Flat Iron Steak with Herb Butter and Pomme Frites

Flat Iron Steak with Herb Butter and Pomme Frites


We've done a couple steak dishes, a flat iron done mojo style, and a more classic filet mignon with béarnaise and fried matchstick potatoes. I sorta played with both a little more this time and made a simple grilled flat iron steak, with an herb butter inspired by Thomas Keller's recipe from his Bouchon cookbook, and classic french fries as described by Anthony Bourdain in his Les Halles cookbook.

I started with the potatoes as they had to sit in ice water for a bit. I rough-peeled two medium Idaho spuds:

Then, I set the mandolin to the 1/4" cut, sliced the potatoes in half length-wise and then mandolined into fries. I hand-sliced the last couple slivers, and all of them went into an ice water bath for 20 minutes or so

(By the way, as I write this post, it's the first time I saw these pictures. Christey was trying to capture the movement of this meal, and I think these pics are really cool!)

So, with the potatoes bathing in cold water, it was a good time to make the herb butter. I started with a stick of butter at room temperature, a bunch of chives, some thyme, and some parsley. I'll also add in the juice from half a lemon, and some champagne vinegar.

The thyme and chives (I'm happy to say) came from my herb garden in the front yard. I'm not growing parsley, so I bought it. After several futile attempts, I've discovered it's impossible to grow tarragon in the Florida heat and humidity, dumb Northern European weed that it is. I think I'll try this winter when France is deeply frozen in a bitter winter ice storm, and it's nice and balmy here.

But I digress. Chives were chopped, thyme leaves were stripped from the stem and chopped, and parsley was torn and chopped as well

I used a large ramekin to mix everything -- butter, then herbs, then mix. Once mixed well, in goes the juice of half a lemon, then just a splash of champagne vinegar (my favorite):

Once mixed thoroughly again, the butter goes into the fridge to cool off and harden and mellow into nice flavor.

At this point, the fries are ready for their first oil bath. Here's Bourdain's "Les Halles makes the best fries" philosophy, in a nutshell: 1) Your fries suck. 2) Restaurants have full-time people doing this, so your fries suck. 3) Blanch the potatoes first, in small batches, in 280F, and cook for 6 to 8 minutes until the potatoes are basically cooked through. Yours will suck, because you'll throw a zillion potatoes spears into one frier and drop the temperature to lukewarm beer. 4) Cool to room temperature, if they're not below that already, in which case, warm them to room temperature. 5) Fry madly in 375F oil for 2-3 minutes until crispy. Drain, salt, and there you go. Yours will suck, because you'll throw the whole enchilada into one pot of oil and your potatoes will stick together. 6) In a restaurant, these would now be perfect pomme frites, but your fries suck.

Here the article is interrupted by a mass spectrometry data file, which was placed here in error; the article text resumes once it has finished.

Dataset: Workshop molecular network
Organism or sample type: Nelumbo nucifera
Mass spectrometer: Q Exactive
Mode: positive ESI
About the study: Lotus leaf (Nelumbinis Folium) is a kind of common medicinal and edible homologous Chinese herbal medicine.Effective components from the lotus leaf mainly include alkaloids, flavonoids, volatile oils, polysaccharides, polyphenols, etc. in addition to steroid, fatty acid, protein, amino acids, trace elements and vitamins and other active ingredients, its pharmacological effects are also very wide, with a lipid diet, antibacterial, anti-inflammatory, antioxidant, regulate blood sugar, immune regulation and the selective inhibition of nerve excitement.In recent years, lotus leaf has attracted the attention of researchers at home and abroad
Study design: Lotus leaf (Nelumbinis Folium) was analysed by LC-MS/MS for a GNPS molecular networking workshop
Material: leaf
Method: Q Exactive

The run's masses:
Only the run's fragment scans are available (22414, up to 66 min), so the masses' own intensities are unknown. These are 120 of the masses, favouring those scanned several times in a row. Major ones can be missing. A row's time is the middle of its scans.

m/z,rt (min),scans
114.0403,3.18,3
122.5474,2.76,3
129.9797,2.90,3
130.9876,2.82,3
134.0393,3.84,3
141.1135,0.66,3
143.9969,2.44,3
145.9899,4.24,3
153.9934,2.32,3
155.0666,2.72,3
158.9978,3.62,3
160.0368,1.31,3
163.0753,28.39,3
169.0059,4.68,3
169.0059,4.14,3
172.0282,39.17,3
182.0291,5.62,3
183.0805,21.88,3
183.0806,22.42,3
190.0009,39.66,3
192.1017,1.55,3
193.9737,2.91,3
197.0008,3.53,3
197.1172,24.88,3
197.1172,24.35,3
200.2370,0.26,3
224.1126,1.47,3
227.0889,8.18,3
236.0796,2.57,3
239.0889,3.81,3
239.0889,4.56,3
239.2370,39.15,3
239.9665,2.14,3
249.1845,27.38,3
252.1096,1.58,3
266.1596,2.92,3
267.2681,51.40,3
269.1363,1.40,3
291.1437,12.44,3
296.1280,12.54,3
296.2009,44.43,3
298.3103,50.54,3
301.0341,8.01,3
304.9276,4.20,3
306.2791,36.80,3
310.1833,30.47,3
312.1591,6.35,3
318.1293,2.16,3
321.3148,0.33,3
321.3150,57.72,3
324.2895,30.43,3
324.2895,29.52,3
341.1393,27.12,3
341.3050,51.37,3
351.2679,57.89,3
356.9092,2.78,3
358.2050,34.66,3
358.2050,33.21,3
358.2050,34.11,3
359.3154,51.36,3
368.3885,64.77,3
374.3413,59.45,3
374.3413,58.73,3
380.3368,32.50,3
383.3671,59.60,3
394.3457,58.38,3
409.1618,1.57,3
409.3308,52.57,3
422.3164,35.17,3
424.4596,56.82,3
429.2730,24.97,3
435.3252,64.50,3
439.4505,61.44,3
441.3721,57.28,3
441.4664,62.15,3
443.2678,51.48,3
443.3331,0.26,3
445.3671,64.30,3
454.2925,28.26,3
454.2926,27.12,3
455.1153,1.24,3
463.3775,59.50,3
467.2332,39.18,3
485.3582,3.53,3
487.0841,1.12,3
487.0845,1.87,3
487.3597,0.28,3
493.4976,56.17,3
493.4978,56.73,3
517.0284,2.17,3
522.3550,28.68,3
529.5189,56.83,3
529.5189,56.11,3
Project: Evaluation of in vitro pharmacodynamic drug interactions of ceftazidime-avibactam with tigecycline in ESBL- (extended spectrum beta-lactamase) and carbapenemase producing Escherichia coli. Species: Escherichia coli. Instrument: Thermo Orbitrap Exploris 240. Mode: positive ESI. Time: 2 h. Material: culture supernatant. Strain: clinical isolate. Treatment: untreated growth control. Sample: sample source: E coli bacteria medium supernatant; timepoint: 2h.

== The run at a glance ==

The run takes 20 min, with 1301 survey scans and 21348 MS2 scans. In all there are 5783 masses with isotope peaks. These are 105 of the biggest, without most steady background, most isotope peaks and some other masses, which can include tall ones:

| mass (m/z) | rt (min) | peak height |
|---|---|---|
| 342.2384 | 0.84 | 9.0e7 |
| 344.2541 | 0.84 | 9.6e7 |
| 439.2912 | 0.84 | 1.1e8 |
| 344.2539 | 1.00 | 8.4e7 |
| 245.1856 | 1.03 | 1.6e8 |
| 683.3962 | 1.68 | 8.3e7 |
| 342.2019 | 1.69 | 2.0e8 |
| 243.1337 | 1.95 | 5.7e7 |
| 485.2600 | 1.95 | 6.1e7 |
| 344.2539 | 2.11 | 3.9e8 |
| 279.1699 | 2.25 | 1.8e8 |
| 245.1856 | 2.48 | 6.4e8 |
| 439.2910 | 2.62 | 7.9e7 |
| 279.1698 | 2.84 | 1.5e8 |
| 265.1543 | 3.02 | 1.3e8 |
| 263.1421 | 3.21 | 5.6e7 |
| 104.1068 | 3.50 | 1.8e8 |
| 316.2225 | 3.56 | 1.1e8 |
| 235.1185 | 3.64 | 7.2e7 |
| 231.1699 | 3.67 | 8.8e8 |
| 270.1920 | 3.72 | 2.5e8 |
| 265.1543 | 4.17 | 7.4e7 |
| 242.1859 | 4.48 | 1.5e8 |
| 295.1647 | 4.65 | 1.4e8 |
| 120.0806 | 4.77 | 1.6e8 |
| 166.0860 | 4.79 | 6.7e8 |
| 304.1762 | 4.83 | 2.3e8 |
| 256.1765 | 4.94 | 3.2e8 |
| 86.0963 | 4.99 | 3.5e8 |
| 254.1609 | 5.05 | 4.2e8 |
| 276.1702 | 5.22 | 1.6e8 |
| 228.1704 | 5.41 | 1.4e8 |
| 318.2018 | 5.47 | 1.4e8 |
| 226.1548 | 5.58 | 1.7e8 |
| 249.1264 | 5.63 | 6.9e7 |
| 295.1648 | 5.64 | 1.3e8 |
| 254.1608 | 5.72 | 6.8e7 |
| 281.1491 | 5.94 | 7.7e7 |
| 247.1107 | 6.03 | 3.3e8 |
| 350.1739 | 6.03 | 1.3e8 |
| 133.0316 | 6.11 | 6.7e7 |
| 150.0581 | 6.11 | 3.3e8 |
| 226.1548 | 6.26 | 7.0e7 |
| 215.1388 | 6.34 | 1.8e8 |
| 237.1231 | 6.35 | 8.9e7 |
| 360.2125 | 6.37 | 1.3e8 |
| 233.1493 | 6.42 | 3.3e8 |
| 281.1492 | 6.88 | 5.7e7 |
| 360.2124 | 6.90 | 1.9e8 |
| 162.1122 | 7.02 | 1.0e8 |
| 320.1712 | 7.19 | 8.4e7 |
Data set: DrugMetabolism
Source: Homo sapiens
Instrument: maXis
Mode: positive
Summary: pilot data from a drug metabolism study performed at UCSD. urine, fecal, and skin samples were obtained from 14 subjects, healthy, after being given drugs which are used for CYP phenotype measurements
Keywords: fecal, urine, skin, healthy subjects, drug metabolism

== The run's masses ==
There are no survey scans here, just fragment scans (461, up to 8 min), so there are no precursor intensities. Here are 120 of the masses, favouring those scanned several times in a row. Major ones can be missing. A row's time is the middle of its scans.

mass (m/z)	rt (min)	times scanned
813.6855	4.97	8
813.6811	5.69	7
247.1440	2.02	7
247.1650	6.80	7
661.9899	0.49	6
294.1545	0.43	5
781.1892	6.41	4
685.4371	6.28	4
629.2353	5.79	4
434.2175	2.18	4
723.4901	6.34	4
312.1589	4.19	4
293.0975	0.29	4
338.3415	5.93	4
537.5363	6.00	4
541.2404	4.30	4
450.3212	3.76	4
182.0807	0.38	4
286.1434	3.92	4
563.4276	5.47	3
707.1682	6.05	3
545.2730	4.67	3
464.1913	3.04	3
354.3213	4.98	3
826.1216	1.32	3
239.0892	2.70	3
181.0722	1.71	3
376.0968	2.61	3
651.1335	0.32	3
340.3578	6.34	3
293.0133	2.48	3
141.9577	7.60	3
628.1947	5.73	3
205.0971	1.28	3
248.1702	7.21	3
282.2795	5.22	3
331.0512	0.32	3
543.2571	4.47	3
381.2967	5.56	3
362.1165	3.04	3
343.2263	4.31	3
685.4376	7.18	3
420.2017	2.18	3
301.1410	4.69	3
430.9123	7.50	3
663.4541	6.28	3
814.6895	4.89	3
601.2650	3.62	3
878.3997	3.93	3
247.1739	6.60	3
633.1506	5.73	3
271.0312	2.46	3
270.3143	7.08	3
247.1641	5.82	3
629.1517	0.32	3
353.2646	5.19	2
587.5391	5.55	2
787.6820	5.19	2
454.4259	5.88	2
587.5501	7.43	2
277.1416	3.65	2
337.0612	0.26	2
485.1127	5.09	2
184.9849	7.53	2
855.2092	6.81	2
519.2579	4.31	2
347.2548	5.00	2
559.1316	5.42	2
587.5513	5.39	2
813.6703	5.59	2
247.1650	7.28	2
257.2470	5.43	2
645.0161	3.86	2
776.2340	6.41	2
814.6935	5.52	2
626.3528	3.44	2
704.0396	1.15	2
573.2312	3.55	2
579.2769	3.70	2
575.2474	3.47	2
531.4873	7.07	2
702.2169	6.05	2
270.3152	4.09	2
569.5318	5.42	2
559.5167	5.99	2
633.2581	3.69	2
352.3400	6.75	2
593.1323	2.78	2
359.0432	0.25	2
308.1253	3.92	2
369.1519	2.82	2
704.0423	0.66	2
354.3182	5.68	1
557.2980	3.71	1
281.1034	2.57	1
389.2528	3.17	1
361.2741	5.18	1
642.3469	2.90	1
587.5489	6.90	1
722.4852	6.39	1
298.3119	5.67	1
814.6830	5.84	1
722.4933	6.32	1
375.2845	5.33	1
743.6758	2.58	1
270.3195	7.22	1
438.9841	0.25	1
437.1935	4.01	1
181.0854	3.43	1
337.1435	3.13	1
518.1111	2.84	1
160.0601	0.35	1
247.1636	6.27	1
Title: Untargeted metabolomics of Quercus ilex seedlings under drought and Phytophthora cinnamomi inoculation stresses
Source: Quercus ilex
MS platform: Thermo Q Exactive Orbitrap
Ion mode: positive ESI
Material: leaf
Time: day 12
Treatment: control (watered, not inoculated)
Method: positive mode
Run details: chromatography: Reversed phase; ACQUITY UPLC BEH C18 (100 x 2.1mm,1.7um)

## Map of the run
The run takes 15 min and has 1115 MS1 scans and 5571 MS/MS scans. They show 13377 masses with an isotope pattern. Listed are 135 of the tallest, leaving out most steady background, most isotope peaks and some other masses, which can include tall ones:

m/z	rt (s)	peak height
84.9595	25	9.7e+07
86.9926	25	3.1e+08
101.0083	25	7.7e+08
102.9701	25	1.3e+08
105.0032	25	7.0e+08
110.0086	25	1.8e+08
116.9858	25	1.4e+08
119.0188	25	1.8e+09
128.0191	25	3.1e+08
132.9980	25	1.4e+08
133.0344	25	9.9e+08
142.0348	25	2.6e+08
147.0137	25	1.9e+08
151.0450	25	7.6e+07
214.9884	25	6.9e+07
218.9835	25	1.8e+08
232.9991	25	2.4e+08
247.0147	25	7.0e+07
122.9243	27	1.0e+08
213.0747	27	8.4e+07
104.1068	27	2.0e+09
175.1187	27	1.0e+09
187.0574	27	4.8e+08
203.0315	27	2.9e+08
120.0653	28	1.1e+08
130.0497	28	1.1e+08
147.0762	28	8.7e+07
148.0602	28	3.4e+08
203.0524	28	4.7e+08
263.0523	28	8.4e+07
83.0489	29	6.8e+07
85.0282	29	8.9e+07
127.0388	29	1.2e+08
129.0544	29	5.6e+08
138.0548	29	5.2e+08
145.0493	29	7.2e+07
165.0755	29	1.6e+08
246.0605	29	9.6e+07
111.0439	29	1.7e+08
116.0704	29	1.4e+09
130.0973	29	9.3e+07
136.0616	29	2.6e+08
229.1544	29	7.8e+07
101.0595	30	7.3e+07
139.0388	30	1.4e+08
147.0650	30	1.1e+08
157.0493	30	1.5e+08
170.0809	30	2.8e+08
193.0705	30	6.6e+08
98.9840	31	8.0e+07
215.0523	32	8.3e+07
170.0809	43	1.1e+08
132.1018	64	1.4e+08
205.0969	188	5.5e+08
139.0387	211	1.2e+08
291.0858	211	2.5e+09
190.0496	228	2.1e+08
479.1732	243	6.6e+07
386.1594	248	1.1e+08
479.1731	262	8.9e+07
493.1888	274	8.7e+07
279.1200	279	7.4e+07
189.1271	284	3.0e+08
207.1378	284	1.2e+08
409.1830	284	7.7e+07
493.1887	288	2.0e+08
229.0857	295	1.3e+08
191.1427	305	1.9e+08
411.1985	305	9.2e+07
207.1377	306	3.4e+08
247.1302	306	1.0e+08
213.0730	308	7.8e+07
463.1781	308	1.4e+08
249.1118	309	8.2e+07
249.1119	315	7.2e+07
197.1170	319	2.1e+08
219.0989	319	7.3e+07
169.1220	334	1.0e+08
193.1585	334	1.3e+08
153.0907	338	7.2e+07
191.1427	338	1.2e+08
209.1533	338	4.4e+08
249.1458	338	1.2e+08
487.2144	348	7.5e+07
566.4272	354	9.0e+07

So, I heated peanut oil in my beat-up fryer to 280F, patted dry and then blanched the fries, in three separate batches for two potatoes, drained them, and kept them on a parchment-paper pan until room temperature.

As they cooled (yes, cooled. From exactly 280F, to be exact.) to room temperature, I started the steak. Flatiron, as I mentioned in the mojo recipe, is a newly manufactured cut of steak. The butcher has to jump through a few hoops to remove some pretty annoying connective tissue, and as the world is not a perfect place, there's always a little bit more to trim.

I cut the meat (over a pound) into two steaks, then seasoned simply with kosher salt and ground black pepper

On a pre-heated grill I grilled the steaks for 5-6 minutes on one side, then flipped and 2-3 on the other (depending on the attitude of your grill)

Meanwhile, as the steaks are cooking, I do the final fry on the fries. 375F, 2-3 minutes until crispy and golden. I threw them into a bowl with a towel, dusted with kosher salt, and they were done.

Plating: Steak with a chunk of herb butter melting on top. Fries off to the side. We used some chives to garnish, and a nice French red would be nice, but beer works as well.

Post Mortem: The fries were great. Better than any authentic sized fries (as opposed to the matchsticks) I've ever tried to make. Were they as good as Bouchon's or a real French preparation? Maybe not quite there. It is true that the grill guy and the fry guy are working next to each other, so it's easier to take fries right out of the oil, and steak right off the grill, and plate them simultaneously. Still, they were fantastic. One word of warning -- after blanching, the fries are very fragile. A bunch of my long, delicate fries broke into two or three pieces. Which still fried up nicely.

If only I had a fryer full of duck fat.

The steak was really good, too. Flatiron is definitely in my top-3 cuts of beef. Unfortunately, my half was still full of connective tissue and a big whopping artery, though Christey's happened to get the side that was perfect. I haven't had a problem with store-bought flatiron before, so I think I just got a lazy meatmonger this time.

The butter was beyond amazing. There was a lot left over, which will be used on rolls and toast all week.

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